Joe Ozog, president of Ozog Consulting Group in Scottsdale, Ariz., says there are plenty of buyers on the market, many of them aggressive. They have amassed a lot of cash in the past few years and aim to expand their dealership counts, brokers say.
Publicly traded auto retailers were active in the first quarter, spending $443 million to buy dealerships, up from about $135 million a year earlier, according to both the Kerrigan and Haig reports. Haig estimated the publics bought 18 dealerships in the quarter.
Lithia Motors Inc. has been a "robust" buyer, he said.
It has acquired dozens of dealerships this year as part of its growth plans." But the other public companies are also returning to the table," Haig said. "And we have hundreds, if not thousands, of privately owned groups that have a lot of capital, a lot of confidence, and want to grow as well."All the interest has many brokers saying they are as busy as they have ever been, with no immediate signs of a slowdown. Performance Brokerage Services, an Irvine, Calif., buy-sell firm, said this month that it was projecting a record year for the company, already having completed 34 deals.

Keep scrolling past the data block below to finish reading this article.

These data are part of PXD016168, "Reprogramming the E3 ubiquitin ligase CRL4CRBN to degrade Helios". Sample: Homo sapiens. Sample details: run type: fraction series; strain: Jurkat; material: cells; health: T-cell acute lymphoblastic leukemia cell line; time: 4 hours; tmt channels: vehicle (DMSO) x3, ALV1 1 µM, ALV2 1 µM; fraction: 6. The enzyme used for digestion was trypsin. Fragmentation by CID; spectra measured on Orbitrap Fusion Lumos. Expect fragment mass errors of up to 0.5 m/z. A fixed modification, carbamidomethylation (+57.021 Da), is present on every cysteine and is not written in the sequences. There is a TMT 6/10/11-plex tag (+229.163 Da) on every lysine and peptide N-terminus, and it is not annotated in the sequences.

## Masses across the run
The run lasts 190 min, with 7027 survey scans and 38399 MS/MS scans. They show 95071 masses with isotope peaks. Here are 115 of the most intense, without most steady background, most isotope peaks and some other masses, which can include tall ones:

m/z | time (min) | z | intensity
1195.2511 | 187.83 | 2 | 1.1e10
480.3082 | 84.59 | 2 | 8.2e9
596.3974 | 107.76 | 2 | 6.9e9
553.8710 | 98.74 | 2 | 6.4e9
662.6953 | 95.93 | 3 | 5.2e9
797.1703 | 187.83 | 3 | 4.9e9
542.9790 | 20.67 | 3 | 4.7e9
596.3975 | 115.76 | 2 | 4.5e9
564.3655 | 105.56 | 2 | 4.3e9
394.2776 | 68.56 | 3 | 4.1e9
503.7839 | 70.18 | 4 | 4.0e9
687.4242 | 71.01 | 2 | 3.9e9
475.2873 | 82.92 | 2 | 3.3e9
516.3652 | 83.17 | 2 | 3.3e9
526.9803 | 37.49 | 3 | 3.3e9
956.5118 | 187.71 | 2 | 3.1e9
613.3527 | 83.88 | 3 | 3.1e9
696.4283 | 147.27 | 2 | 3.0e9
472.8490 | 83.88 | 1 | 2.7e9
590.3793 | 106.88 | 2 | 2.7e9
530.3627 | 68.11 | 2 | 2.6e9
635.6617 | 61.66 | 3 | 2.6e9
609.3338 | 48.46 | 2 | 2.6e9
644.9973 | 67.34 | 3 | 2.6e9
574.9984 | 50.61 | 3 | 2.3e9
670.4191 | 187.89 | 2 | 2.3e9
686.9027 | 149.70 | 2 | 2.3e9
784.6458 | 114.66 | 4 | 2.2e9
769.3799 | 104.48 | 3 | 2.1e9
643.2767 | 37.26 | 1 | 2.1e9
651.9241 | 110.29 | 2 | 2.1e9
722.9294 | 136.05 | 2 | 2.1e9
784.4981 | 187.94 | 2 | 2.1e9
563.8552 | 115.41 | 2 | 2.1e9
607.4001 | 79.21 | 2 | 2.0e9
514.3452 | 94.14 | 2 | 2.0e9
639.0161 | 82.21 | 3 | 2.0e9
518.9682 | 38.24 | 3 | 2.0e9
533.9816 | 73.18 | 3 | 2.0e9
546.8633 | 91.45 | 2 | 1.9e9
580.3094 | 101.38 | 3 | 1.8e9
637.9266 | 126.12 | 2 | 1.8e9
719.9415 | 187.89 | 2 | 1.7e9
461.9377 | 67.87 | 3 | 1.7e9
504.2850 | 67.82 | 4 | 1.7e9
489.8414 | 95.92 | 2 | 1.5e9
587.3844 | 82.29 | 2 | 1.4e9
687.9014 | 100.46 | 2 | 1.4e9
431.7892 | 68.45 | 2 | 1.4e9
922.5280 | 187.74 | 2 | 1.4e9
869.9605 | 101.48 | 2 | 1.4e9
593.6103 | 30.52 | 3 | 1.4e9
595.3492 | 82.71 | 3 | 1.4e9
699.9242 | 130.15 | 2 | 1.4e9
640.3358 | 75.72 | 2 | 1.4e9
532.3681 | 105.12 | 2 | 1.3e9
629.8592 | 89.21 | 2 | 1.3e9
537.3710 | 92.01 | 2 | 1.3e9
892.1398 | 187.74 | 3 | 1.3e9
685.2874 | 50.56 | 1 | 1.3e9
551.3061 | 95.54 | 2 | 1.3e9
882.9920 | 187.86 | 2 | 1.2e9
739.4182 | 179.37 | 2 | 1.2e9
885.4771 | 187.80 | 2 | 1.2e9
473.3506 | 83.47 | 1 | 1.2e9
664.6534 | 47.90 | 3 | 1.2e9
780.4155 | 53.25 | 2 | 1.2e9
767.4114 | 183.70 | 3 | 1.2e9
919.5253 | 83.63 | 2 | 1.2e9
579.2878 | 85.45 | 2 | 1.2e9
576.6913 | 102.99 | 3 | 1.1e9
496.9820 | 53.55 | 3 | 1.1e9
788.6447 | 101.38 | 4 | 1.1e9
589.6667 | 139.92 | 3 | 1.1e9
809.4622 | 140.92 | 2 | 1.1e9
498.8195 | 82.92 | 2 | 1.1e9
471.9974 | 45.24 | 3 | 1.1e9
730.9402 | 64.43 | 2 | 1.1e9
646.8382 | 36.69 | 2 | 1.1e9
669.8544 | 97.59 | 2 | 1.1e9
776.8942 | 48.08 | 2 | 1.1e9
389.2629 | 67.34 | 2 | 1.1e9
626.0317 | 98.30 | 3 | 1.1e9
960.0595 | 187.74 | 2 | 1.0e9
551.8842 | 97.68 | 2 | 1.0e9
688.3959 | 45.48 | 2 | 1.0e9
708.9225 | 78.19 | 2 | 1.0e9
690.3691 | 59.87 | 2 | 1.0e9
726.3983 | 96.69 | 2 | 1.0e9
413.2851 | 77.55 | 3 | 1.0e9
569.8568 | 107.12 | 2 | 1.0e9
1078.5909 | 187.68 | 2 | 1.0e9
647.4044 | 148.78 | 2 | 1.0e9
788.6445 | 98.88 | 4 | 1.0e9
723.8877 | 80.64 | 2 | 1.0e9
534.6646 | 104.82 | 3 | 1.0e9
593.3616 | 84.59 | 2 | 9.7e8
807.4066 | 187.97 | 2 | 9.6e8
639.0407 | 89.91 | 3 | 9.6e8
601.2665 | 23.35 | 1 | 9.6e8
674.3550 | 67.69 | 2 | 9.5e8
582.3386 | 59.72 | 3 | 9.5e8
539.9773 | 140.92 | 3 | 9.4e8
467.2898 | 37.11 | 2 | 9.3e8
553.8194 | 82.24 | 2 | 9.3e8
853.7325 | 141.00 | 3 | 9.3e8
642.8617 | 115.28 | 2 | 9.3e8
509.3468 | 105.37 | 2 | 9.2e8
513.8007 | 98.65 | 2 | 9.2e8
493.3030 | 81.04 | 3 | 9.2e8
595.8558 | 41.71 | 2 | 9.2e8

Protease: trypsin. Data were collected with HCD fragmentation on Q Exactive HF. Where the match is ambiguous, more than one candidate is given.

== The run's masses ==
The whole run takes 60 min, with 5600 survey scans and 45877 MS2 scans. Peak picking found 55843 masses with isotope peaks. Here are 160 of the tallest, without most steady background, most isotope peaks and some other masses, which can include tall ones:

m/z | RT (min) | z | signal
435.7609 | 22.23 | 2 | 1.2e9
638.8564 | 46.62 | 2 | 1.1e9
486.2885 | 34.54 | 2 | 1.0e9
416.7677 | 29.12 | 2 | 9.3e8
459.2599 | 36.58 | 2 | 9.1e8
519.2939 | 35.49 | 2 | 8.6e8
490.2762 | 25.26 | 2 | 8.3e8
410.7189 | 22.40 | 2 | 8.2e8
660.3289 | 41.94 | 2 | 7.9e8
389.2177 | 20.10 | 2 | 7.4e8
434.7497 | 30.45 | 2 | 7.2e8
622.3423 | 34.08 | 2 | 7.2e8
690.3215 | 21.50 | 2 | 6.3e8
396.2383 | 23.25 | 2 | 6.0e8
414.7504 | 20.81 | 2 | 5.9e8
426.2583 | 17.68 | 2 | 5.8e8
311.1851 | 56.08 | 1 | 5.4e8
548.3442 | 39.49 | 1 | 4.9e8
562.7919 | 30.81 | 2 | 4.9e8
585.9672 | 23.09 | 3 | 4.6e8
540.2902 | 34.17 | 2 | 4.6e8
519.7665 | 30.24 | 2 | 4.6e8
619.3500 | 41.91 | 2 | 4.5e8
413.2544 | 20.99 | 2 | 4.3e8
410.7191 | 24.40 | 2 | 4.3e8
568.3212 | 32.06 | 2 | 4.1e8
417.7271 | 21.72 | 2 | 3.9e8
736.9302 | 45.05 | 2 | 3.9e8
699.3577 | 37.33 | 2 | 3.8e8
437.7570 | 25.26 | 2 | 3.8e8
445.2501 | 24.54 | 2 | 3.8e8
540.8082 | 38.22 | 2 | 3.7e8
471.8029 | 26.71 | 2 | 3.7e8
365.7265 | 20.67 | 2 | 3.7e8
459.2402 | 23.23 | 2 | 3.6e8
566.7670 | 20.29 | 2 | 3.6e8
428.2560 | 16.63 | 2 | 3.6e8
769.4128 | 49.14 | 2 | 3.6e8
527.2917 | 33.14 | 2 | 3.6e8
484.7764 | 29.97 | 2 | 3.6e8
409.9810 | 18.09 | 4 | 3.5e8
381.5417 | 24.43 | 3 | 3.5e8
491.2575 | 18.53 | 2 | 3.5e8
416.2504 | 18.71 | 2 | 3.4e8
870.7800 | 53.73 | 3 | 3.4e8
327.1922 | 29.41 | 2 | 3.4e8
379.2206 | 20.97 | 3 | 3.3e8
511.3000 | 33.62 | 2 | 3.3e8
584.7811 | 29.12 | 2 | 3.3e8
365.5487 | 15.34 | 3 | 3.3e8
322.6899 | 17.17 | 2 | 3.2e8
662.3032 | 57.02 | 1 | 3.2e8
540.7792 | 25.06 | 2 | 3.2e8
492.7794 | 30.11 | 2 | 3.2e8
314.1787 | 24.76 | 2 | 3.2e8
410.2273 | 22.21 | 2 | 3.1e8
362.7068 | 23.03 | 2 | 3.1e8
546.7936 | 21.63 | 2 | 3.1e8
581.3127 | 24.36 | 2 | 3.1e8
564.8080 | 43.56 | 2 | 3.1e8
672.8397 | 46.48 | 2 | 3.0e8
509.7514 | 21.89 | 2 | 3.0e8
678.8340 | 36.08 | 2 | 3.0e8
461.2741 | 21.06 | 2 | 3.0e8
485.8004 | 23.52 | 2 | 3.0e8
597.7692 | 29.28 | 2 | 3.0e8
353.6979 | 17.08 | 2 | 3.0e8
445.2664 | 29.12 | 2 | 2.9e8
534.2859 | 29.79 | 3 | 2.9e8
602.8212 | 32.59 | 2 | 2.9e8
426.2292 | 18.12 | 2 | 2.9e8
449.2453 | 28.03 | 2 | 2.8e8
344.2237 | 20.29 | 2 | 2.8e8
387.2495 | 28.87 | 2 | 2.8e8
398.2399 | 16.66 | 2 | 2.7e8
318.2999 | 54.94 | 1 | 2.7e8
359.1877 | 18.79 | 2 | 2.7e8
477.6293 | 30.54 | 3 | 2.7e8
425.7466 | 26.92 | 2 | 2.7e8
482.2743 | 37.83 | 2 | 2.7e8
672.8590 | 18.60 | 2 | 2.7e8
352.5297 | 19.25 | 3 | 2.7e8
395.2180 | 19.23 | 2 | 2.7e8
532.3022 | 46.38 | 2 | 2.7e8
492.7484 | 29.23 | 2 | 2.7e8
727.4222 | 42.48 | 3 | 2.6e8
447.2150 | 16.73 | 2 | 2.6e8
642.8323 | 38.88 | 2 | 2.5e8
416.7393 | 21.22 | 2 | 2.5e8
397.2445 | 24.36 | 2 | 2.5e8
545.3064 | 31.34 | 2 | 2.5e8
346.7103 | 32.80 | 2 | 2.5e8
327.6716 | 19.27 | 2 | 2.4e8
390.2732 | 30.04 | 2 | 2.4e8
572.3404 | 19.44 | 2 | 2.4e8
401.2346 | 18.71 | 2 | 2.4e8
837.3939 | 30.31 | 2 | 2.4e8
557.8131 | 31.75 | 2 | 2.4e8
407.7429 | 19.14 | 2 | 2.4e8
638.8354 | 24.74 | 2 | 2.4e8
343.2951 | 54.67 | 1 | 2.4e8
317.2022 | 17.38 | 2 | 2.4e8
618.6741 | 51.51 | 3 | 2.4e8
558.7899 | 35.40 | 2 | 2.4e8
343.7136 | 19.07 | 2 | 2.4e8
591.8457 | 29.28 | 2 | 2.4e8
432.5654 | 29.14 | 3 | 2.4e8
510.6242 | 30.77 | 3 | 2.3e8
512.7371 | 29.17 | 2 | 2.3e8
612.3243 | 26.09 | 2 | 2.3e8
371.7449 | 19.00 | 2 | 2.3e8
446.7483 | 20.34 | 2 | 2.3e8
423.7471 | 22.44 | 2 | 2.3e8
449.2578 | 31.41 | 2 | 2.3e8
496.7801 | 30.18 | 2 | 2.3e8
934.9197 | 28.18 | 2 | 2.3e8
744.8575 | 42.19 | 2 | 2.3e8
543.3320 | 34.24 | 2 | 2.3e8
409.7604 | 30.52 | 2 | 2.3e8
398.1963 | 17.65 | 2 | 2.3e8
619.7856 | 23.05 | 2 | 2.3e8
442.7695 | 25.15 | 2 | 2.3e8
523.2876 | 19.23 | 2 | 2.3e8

Brady Schmidt, president of National Business Brokers, a buy-sell firm also in Irvine, said his firm has closed more than 20 deals this year.
"We can't keep listings," Schmidt told Automotive News. "We normally carry between 25 to 40 listings over the last few years. And we are literally selling stores almost as quickly as we're listing them right now."
Don Brown, owner of Midwest Brokerage in St. Louis, said he has closed four transactions this year, with another two pending, "which is a good year for me. And I've got half a year to go."On April 1, DCG Acquisitions, part of Dave Cantin Group, had 41 deals pending, up from just nine at the same time in 2020, CEO Dave Cantin said. Of those 41 deals, about 10 have since closed, he said. Cantin said many buyers were taking advantage of low interest rates.
For Ozog, this is the most buy-sell activity he has seen in 25 years in the business. His firm has closed on six transactions this year, and he said he expected to exceed last year's 10.
Tax threat looms